Is there a correlation between bacterial vaginosis and preterm labour in women in the Otago region of New Zealand?

Authors

  • Kah Heng LIM,

    1. Department of Microbiology and Immunology, Otago School of Medical Sciences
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    • *

      Present address: Dunedin School of Medicine, University of Otago, PO Box 56, Dunedin, New Zealand.

  • Heather BROOKS,

    1. Department of Microbiology and Immunology, Otago School of Medical Sciences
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  • Rebecca MCDOUGAL,

    1. Department of Microbiology and Immunology, Otago School of Medical Sciences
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    • Present address: Institute of Molecular Biosciences, Massey University, Private Bag 11-222, Palmerston North, New Zealand.

  • Jeremy BURTON,

    1. BLIS Technologies, Centre for Innovation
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  • Celia DEVENISH,

    1. Department of Women’s and Children’s Health, Dunedin School of Medicine, University of Otago, Dunedin, New Zealand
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  • Thilinie DE SILVA

    1. Department of Women’s and Children’s Health, Dunedin School of Medicine, University of Otago, Dunedin, New Zealand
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    • Present address: 16A Lyndon Street, Riccarton, Christchurch, New Zealand.


Dr Heather Brooks, Department of Microbiology and Immunology, Otago School of Medical Sciences, University of Otago, PO Box 56, Dunedin, New Zealand. Email: heather.brooks@stonebow.otago.ac.nz

Abstract

Context:  While an association between bacterial vaginosis and preterm labour has been established, the relative contribution of this condition remains controversial.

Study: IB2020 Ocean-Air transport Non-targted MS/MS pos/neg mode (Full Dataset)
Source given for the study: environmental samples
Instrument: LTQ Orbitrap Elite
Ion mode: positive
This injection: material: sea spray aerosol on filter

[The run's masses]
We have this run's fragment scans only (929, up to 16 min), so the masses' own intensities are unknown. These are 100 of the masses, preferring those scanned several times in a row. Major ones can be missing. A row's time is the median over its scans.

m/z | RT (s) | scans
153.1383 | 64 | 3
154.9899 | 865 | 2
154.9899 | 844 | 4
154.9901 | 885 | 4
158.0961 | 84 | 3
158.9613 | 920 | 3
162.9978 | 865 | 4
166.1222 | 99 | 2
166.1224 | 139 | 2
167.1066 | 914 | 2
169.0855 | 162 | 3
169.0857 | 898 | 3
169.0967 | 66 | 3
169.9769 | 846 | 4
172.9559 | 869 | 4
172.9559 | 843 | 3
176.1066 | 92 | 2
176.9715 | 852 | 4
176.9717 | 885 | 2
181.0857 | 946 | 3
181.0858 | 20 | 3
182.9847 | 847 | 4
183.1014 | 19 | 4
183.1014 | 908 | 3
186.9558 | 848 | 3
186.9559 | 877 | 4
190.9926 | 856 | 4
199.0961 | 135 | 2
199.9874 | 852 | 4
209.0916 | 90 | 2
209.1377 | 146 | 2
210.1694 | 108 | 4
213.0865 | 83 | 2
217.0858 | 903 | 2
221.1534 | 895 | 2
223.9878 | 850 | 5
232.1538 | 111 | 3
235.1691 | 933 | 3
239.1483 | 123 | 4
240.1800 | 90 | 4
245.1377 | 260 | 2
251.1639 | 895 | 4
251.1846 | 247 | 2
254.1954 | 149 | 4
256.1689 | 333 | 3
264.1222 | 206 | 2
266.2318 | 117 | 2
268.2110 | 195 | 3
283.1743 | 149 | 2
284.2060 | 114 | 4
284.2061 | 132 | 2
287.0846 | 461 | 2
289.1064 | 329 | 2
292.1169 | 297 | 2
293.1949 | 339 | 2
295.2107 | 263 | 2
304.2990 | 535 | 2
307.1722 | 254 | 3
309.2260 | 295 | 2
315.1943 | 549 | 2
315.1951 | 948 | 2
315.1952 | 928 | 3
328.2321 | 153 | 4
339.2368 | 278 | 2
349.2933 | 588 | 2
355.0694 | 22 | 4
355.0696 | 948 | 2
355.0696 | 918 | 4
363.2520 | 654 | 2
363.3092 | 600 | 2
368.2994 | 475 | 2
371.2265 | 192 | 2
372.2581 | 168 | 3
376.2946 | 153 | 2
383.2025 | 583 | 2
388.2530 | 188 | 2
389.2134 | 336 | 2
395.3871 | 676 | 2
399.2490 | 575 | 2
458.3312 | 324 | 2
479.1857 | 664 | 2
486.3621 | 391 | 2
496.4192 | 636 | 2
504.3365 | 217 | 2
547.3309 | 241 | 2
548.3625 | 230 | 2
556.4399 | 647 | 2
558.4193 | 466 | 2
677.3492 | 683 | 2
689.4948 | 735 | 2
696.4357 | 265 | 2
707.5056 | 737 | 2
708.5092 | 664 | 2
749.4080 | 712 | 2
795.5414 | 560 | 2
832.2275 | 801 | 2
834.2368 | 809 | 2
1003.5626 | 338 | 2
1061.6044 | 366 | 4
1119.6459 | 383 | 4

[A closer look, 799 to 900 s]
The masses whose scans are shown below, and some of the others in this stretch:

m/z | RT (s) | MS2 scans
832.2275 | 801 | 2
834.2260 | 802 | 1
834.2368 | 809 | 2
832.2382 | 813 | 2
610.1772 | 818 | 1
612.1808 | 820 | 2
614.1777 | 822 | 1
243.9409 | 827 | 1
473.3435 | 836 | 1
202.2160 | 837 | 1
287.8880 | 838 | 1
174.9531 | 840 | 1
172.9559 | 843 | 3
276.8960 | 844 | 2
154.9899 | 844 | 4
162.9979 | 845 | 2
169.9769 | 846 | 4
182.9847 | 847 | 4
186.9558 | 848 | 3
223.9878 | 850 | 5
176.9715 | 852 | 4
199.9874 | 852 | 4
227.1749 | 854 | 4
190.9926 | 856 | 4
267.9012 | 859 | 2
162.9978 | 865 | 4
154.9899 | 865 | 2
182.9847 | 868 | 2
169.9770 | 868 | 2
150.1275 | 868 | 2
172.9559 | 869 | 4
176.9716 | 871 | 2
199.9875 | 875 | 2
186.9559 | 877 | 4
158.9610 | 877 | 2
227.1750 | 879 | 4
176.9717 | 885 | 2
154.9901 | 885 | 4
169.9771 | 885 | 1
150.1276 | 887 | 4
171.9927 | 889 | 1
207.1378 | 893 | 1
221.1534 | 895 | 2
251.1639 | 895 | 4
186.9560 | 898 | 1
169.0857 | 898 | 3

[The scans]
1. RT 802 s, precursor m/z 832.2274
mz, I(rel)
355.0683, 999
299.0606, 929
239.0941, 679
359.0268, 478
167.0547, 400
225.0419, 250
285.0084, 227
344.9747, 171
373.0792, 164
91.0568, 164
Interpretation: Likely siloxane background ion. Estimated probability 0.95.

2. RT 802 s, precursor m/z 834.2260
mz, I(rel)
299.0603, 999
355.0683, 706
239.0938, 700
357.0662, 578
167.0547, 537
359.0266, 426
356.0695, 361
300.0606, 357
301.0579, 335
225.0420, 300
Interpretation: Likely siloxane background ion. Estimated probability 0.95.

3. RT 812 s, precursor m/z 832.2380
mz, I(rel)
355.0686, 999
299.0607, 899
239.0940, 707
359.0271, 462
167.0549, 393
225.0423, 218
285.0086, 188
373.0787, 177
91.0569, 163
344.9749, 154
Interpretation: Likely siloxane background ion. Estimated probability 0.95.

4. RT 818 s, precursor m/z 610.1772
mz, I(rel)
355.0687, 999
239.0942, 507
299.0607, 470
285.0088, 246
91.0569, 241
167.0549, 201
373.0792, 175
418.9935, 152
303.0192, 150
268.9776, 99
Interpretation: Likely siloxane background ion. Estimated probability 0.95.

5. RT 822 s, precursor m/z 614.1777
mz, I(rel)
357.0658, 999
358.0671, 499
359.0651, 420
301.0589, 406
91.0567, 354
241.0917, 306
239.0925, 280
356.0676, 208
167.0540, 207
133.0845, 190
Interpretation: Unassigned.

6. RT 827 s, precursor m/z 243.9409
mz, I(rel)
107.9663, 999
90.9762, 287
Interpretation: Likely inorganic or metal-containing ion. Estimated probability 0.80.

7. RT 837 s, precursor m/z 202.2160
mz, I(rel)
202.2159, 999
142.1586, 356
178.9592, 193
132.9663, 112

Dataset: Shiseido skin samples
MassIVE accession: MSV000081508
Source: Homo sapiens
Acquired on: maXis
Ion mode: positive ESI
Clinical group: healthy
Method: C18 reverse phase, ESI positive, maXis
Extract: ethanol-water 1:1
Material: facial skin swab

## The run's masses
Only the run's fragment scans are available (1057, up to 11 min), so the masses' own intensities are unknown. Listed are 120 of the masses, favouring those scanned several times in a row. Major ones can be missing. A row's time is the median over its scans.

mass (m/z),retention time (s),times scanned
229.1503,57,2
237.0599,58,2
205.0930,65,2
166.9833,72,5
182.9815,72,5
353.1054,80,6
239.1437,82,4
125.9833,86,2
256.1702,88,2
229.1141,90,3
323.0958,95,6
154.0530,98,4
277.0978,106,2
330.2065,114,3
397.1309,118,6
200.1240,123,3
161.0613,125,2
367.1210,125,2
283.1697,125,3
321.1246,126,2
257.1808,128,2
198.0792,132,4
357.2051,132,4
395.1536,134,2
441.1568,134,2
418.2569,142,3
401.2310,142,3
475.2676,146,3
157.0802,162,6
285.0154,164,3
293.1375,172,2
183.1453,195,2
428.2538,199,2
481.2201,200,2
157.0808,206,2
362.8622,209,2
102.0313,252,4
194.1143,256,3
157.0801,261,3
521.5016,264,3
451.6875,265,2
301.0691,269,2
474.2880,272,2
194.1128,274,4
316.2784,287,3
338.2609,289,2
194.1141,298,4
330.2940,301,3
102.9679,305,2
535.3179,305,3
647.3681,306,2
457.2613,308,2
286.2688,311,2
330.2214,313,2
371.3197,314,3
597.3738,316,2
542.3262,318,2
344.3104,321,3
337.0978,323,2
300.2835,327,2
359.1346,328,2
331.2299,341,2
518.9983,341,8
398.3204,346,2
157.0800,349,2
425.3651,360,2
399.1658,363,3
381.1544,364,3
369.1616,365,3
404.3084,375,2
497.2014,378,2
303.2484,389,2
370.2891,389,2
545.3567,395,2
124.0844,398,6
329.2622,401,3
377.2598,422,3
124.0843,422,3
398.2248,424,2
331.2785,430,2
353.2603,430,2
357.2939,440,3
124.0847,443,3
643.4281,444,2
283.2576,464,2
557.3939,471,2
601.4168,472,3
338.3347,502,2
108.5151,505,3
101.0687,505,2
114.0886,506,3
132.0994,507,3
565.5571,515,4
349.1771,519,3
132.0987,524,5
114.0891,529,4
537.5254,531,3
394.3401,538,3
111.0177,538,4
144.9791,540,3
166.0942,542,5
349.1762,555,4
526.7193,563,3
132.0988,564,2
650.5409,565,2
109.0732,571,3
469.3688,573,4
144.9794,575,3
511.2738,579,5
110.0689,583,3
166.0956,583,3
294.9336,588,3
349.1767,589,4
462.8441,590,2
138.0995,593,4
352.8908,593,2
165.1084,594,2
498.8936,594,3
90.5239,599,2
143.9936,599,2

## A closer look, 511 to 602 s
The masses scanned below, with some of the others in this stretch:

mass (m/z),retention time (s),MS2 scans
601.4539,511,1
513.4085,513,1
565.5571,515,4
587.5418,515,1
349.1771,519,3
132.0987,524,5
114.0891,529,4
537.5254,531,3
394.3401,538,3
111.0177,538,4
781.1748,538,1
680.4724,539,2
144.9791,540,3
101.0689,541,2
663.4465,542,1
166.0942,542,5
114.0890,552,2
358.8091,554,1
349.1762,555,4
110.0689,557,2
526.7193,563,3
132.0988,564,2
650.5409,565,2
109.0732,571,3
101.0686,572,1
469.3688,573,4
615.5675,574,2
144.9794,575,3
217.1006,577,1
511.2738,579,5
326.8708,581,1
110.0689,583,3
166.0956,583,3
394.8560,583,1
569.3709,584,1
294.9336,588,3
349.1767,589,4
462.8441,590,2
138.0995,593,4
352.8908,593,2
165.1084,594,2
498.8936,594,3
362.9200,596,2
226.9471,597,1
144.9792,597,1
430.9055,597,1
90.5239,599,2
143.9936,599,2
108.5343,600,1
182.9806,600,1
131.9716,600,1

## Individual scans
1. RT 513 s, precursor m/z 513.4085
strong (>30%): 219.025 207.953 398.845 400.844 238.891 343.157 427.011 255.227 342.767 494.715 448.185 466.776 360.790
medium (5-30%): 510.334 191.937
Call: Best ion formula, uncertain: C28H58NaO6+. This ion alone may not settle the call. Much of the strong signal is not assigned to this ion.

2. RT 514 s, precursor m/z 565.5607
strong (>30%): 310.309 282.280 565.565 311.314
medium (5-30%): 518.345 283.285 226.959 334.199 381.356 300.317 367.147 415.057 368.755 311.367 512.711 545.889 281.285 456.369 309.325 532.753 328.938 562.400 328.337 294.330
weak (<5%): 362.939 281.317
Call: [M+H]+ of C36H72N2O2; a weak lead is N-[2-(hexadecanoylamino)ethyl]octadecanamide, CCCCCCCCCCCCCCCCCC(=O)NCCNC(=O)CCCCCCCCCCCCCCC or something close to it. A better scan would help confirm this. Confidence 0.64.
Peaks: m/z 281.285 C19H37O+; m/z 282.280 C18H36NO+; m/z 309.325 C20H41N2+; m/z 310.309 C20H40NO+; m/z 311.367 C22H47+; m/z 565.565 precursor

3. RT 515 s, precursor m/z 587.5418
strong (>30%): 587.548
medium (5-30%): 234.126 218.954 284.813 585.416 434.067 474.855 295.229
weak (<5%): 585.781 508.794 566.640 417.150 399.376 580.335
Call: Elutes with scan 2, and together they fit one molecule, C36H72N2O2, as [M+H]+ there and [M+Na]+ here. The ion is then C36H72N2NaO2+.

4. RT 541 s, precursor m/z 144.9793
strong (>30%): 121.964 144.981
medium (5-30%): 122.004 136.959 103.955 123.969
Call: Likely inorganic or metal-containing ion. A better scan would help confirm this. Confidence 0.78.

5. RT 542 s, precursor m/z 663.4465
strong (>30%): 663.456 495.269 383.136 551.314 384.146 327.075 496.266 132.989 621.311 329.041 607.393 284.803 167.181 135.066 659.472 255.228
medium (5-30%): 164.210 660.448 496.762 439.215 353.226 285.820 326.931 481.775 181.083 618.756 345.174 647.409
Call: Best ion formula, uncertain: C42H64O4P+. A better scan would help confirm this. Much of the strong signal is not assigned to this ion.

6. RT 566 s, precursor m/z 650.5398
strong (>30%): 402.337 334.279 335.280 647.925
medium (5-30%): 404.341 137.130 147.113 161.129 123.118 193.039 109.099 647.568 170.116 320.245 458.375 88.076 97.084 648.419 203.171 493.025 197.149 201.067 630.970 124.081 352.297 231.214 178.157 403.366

Objective:  To determine whether bacterial vaginosis is likely to be an important contributing factor in preterm births in Otago, New Zealand, a region with a historically high rate of such births.

Design and setting:  Women receiving antenatal care from Queen Mary Maternity Services were studied prospectively. Cases were women presenting with preterm labour or premature rupture of membranes. Controls had uncomplicated pregnancies and delivered at term.

Patients and methods:  Vaginal swabs from 44 cases and 72 controls were examined by amplification of bacterial 16S rRNA genes followed by denaturing gel gradient electrophoresis. Atopobium vaginae, a bacterial vaginosis-associated bacterium, was detected in a separate polymerase chain reaction. Nugent Gram stain scoring of vaginal swabs from 44 cases and 69 controls was also carried out.

Results:  Denaturing gel gradient electrophoresis revealed three major types of band profiles corresponding to normal, intermediate and bacterial vaginosis microflorae. There were significantly more cases with bacterial vaginosis band profiles compared with controls (P = 0.024). More cases had intermediate or bacterial vaginosis Nugent scores compared with controls (P = 0.022). Conversely, controls were more likely to have normal scores than cases (P = 0.022). Atopobium vaginae was equally distributed between the cases and controls.

Conclusions:  Women in the Otago region undergoing preterm labour were approximately twice as likely to have a bacterial vaginosis type vaginal microflora as controls. In preterm labour, the incidence of bacterial vaginosis was comparable with that found elsewhere, suggesting that current guidelines for treatment and detection of this condition are appropriate.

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